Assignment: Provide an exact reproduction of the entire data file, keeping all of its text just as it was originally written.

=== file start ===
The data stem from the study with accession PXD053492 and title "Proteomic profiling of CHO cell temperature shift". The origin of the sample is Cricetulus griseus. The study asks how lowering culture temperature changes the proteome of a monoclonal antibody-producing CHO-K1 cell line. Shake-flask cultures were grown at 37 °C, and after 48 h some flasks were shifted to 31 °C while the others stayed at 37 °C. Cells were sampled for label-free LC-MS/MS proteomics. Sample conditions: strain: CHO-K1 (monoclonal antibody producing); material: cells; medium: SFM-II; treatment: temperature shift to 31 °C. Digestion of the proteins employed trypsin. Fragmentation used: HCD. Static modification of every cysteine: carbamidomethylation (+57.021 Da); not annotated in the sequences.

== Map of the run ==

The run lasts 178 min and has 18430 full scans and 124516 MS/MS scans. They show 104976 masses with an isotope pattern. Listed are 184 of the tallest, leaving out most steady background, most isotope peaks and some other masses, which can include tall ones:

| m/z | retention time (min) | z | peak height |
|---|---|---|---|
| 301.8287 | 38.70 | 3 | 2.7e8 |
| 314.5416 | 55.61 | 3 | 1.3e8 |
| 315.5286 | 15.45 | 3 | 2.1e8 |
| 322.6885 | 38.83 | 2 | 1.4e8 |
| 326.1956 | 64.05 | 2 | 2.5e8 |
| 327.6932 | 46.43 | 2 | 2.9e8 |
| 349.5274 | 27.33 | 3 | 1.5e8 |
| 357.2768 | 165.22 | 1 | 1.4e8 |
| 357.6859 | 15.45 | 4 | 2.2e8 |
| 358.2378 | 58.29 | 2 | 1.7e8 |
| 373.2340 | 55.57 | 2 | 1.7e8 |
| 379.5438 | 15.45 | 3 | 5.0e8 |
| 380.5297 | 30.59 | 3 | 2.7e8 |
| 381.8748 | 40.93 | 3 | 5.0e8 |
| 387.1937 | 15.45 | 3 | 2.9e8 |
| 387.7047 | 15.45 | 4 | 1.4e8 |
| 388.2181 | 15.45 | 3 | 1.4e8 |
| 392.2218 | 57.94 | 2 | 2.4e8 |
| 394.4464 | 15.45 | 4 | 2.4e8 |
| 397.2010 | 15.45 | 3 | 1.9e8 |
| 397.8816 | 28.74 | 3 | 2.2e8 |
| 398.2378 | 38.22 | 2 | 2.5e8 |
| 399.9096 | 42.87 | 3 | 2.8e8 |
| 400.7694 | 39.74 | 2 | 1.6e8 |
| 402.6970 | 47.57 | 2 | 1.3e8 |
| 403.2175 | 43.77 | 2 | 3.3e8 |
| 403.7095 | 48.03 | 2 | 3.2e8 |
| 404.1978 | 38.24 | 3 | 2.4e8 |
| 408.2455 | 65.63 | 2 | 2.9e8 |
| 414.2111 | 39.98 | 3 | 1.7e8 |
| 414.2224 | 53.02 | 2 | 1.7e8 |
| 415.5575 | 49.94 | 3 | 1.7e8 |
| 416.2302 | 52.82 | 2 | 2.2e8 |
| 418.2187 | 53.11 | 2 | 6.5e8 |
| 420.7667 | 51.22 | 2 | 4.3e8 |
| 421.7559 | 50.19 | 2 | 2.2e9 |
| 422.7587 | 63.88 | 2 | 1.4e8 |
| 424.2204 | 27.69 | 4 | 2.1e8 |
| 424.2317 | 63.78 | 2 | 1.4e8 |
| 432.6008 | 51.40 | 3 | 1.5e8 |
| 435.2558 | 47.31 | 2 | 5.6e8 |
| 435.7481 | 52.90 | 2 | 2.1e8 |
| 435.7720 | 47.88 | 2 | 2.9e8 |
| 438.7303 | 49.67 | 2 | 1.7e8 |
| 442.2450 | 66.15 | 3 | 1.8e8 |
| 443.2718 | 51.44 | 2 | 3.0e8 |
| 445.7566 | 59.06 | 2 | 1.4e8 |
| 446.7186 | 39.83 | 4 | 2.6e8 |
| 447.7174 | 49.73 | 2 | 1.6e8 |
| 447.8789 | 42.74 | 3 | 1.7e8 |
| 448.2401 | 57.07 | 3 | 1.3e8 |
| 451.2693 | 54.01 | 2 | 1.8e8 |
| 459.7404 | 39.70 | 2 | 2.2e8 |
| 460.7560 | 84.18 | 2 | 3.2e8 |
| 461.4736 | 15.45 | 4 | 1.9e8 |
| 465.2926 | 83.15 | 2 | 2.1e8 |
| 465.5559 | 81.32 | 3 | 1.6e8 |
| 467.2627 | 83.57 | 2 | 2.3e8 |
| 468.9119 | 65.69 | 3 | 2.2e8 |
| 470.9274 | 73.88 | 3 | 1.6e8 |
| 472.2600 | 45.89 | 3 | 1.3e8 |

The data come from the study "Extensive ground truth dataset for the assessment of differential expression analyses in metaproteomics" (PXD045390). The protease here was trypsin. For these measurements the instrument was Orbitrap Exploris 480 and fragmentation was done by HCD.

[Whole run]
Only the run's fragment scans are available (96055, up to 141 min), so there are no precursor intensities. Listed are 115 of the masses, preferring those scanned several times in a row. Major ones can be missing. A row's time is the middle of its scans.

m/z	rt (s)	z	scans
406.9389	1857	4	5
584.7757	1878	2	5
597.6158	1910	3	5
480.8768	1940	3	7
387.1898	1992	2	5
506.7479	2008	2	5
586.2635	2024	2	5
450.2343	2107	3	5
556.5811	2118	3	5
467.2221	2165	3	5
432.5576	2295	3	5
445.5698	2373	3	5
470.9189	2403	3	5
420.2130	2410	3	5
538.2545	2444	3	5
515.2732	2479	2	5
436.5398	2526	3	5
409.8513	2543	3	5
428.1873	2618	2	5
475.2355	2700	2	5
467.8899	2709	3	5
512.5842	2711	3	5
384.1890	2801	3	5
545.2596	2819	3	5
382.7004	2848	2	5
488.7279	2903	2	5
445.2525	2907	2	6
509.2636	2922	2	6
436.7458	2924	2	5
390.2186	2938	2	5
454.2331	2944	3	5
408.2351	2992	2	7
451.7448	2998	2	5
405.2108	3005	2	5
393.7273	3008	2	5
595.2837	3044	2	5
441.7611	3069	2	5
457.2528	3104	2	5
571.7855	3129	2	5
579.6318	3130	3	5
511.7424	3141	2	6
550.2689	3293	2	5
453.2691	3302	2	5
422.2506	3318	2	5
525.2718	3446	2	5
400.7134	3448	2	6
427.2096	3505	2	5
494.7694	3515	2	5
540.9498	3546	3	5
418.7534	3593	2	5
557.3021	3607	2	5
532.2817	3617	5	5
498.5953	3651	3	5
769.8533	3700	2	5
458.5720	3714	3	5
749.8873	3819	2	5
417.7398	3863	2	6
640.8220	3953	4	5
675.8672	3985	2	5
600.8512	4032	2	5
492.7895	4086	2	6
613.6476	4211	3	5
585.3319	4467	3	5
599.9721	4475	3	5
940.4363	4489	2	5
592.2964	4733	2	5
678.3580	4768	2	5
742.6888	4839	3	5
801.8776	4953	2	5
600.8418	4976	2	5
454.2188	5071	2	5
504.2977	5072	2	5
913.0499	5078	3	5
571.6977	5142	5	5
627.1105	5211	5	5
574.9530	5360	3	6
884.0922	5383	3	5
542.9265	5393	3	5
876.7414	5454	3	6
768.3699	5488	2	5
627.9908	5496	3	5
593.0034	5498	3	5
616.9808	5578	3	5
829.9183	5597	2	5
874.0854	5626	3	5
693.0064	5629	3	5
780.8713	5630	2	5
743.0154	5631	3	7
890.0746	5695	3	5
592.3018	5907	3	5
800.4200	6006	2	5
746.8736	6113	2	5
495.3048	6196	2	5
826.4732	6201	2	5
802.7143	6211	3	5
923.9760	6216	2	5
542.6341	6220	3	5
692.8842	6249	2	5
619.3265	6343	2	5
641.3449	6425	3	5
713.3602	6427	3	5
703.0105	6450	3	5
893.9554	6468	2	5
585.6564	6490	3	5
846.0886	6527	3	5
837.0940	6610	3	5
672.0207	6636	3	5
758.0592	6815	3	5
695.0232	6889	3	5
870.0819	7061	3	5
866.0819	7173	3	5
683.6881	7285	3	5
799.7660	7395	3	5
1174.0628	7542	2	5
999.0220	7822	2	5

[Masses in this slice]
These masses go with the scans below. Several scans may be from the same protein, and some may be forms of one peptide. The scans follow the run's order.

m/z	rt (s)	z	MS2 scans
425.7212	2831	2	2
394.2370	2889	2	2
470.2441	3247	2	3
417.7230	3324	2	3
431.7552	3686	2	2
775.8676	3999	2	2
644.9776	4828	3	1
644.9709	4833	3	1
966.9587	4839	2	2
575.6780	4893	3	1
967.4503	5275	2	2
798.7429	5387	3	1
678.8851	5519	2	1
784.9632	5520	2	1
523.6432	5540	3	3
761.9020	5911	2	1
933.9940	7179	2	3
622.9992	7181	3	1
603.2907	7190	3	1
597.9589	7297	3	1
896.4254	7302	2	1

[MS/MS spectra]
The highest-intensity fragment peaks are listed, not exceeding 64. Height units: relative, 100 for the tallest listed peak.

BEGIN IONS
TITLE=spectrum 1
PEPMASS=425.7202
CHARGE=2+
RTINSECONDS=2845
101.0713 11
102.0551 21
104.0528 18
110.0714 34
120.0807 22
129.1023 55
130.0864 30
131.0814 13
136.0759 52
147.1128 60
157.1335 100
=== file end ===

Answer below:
The data stem from the study with accession PXD053492 and title "Proteomic profiling of CHO cell temperature shift". The origin of the sample is Cricetulus griseus. The study asks how lowering culture temperature changes the proteome of a monoclonal antibody-producing CHO-K1 cell line. Shake-flask cultures were grown at 37 °C, and after 48 h some flasks were shifted to 31 °C while the others stayed at 37 °C. Cells were sampled for label-free LC-MS/MS proteomics. Sample conditions: strain: CHO-K1 (monoclonal antibody producing); material: cells; medium: SFM-II; treatment: temperature shift to 31 °C. Digestion of the proteins employed trypsin. Fragmentation used: HCD. Static modification of every cysteine: carbamidomethylation (+57.021 Da); not annotated in the sequences.

== Map of the run ==

The run lasts 178 min and has 18430 full scans and 124516 MS/MS scans. They show 104976 masses with an isotope pattern. Listed are 184 of the tallest, leaving out most steady background, most isotope peaks and some other masses, which can include tall ones:

| m/z | retention time (min) | z | peak height |
|---|---|---|---|
| 301.8287 | 38.70 | 3 | 2.7e8 |
| 314.5416 | 55.61 | 3 | 1.3e8 |
| 315.5286 | 15.45 | 3 | 2.1e8 |
| 322.6885 | 38.83 | 2 | 1.4e8 |
| 326.1956 | 64.05 | 2 | 2.5e8 |
| 327.6932 | 46.43 | 2 | 2.9e8 |
| 349.5274 | 27.33 | 3 | 1.5e8 |
| 357.2768 | 165.22 | 1 | 1.4e8 |
| 357.6859 | 15.45 | 4 | 2.2e8 |
| 358.2378 | 58.29 | 2 | 1.7e8 |
| 373.2340 | 55.57 | 2 | 1.7e8 |
| 379.5438 | 15.45 | 3 | 5.0e8 |
| 380.5297 | 30.59 | 3 | 2.7e8 |
| 381.8748 | 40.93 | 3 | 5.0e8 |
| 387.1937 | 15.45 | 3 | 2.9e8 |
| 387.7047 | 15.45 | 4 | 1.4e8 |
| 388.2181 | 15.45 | 3 | 1.4e8 |
| 392.2218 | 57.94 | 2 | 2.4e8 |
| 394.4464 | 15.45 | 4 | 2.4e8 |
| 397.2010 | 15.45 | 3 | 1.9e8 |
| 397.8816 | 28.74 | 3 | 2.2e8 |
| 398.2378 | 38.22 | 2 | 2.5e8 |
| 399.9096 | 42.87 | 3 | 2.8e8 |
| 400.7694 | 39.74 | 2 | 1.6e8 |
| 402.6970 | 47.57 | 2 | 1.3e8 |
| 403.2175 | 43.77 | 2 | 3.3e8 |
| 403.7095 | 48.03 | 2 | 3.2e8 |
| 404.1978 | 38.24 | 3 | 2.4e8 |
| 408.2455 | 65.63 | 2 | 2.9e8 |
| 414.2111 | 39.98 | 3 | 1.7e8 |
| 414.2224 | 53.02 | 2 | 1.7e8 |
| 415.5575 | 49.94 | 3 | 1.7e8 |
| 416.2302 | 52.82 | 2 | 2.2e8 |
| 418.2187 | 53.11 | 2 | 6.5e8 |
| 420.7667 | 51.22 | 2 | 4.3e8 |
| 421.7559 | 50.19 | 2 | 2.2e9 |
| 422.7587 | 63.88 | 2 | 1.4e8 |
| 424.2204 | 27.69 | 4 | 2.1e8 |
| 424.2317 | 63.78 | 2 | 1.4e8 |
| 432.6008 | 51.40 | 3 | 1.5e8 |
| 435.2558 | 47.31 | 2 | 5.6e8 |
| 435.7481 | 52.90 | 2 | 2.1e8 |
| 435.7720 | 47.88 | 2 | 2.9e8 |
| 438.7303 | 49.67 | 2 | 1.7e8 |
| 442.2450 | 66.15 | 3 | 1.8e8 |
| 443.2718 | 51.44 | 2 | 3.0e8 |
| 445.7566 | 59.06 | 2 | 1.4e8 |
| 446.7186 | 39.83 | 4 | 2.6e8 |
| 447.7174 | 49.73 | 2 | 1.6e8 |
| 447.8789 | 42.74 | 3 | 1.7e8 |
| 448.2401 | 57.07 | 3 | 1.3e8 |
| 451.2693 | 54.01 | 2 | 1.8e8 |
| 459.7404 | 39.70 | 2 | 2.2e8 |
| 460.7560 | 84.18 | 2 | 3.2e8 |
| 461.4736 | 15.45 | 4 | 1.9e8 |
| 465.2926 | 83.15 | 2 | 2.1e8 |
| 465.5559 | 81.32 | 3 | 1.6e8 |
| 467.2627 | 83.57 | 2 | 2.3e8 |
| 468.9119 | 65.69 | 3 | 2.2e8 |
| 470.9274 | 73.88 | 3 | 1.6e8 |
| 472.2600 | 45.89 | 3 | 1.3e8 |

The data come from the study "Extensive ground truth dataset for the assessment of differential expression analyses in metaproteomics" (PXD045390). The protease here was trypsin. For these measurements the instrument was Orbitrap Exploris 480 and fragmentation was done by HCD.

[Whole run]
Only the run's fragment scans are available (96055, up to 141 min), so there are no precursor intensities. Listed are 115 of the masses, preferring those scanned several times in a row. Major ones can be missing. A row's time is the middle of its scans.

m/z	rt (s)	z	scans
406.9389	1857	4	5
584.7757	1878	2	5
597.6158	1910	3	5
480.8768	1940	3	7
387.1898	1992	2	5
506.7479	2008	2	5
586.2635	2024	2	5
450.2343	2107	3	5
556.5811	2118	3	5
467.2221	2165	3	5
432.5576	2295	3	5
445.5698	2373	3	5
470.9189	2403	3	5
420.2130	2410	3	5
538.2545	2444	3	5
515.2732	2479	2	5
436.5398	2526	3	5
409.8513	2543	3	5
428.1873	2618	2	5
475.2355	2700	2	5
467.8899	2709	3	5
512.5842	2711	3	5
384.1890	2801	3	5
545.2596	2819	3	5
382.7004	2848	2	5
488.7279	2903	2	5
445.2525	2907	2	6
509.2636	2922	2	6
436.7458	2924	2	5
390.2186	2938	2	5
454.2331	2944	3	5
408.2351	2992	2	7
451.7448	2998	2	5
405.2108	3005	2	5
393.7273	3008	2	5
595.2837	3044	2	5
441.7611	3069	2	5
457.2528	3104	2	5
571.7855	3129	2	5
579.6318	3130	3	5
511.7424	3141	2	6
550.2689	3293	2	5
453.2691	3302	2	5
422.2506	3318	2	5
525.2718	3446	2	5
400.7134	3448	2	6
427.2096	3505	2	5
494.7694	3515	2	5
540.9498	3546	3	5
418.7534	3593	2	5
557.3021	3607	2	5
532.2817	3617	5	5
498.5953	3651	3	5
769.8533	3700	2	5
458.5720	3714	3	5
749.8873	3819	2	5
417.7398	3863	2	6
640.8220	3953	4	5
675.8672	3985	2	5
600.8512	4032	2	5
492.7895	4086	2	6
613.6476	4211	3	5
585.3319	4467	3	5
599.9721	4475	3	5
940.4363	4489	2	5
592.2964	4733	2	5
678.3580	4768	2	5
742.6888	4839	3	5
801.8776	4953	2	5
600.8418	4976	2	5
454.2188	5071	2	5
504.2977	5072	2	5
913.0499	5078	3	5
571.6977	5142	5	5
627.1105	5211	5	5
574.9530	5360	3	6
884.0922	5383	3	5
542.9265	5393	3	5
876.7414	5454	3	6
768.3699	5488	2	5
627.9908	5496	3	5
593.0034	5498	3	5
616.9808	5578	3	5
829.9183	5597	2	5
874.0854	5626	3	5
693.0064	5629	3	5
780.8713	5630	2	5
743.0154	5631	3	7
890.0746	5695	3	5
592.3018	5907	3	5
800.4200	6006	2	5
746.8736	6113	2	5
495.3048	6196	2	5
826.4732	6201	2	5
802.7143	6211	3	5
923.9760	6216	2	5
542.6341	6220	3	5
692.8842	6249	2	5
619.3265	6343	2	5
641.3449	6425	3	5
713.3602	6427	3	5
703.0105	6450	3	5
893.9554	6468	2	5
585.6564	6490	3	5
846.0886	6527	3	5
837.0940	6610	3	5
672.0207	6636	3	5
758.0592	6815	3	5
695.0232	6889	3	5
870.0819	7061	3	5
866.0819	7173	3	5
683.6881	7285	3	5
799.7660	7395	3	5
1174.0628	7542	2	5
999.0220	7822	2	5

[Masses in this slice]
These masses go with the scans below. Several scans may be from the same protein, and some may be forms of one peptide. The scans follow the run's order.

m/z	rt (s)	z	MS2 scans
425.7212	2831	2	2
394.2370	2889	2	2
470.2441	3247	2	3
417.7230	3324	2	3
431.7552	3686	2	2
775.8676	3999	2	2
644.9776	4828	3	1
644.9709	4833	3	1
966.9587	4839	2	2
575.6780	4893	3	1
967.4503	5275	2	2
798.7429	5387	3	1
678.8851	5519	2	1
784.9632	5520	2	1
523.6432	5540	3	3
761.9020	5911	2	1
933.9940	7179	2	3
622.9992	7181	3	1
603.2907	7190	3	1
597.9589	7297	3	1
896.4254	7302	2	1

[MS/MS spectra]
The highest-intensity fragment peaks are listed, not exceeding 64. Height units: relative, 100 for the tallest listed peak.

BEGIN IONS
TITLE=spectrum 1
PEPMASS=425.7202
CHARGE=2+
RTINSECONDS=2845
101.0713 11
102.0551 21
104.0528 18
110.0714 34
120.0807 22
129.1023 55
130.0864 30
131.0814 13
136.0759 52
147.1128 60
157.1335 100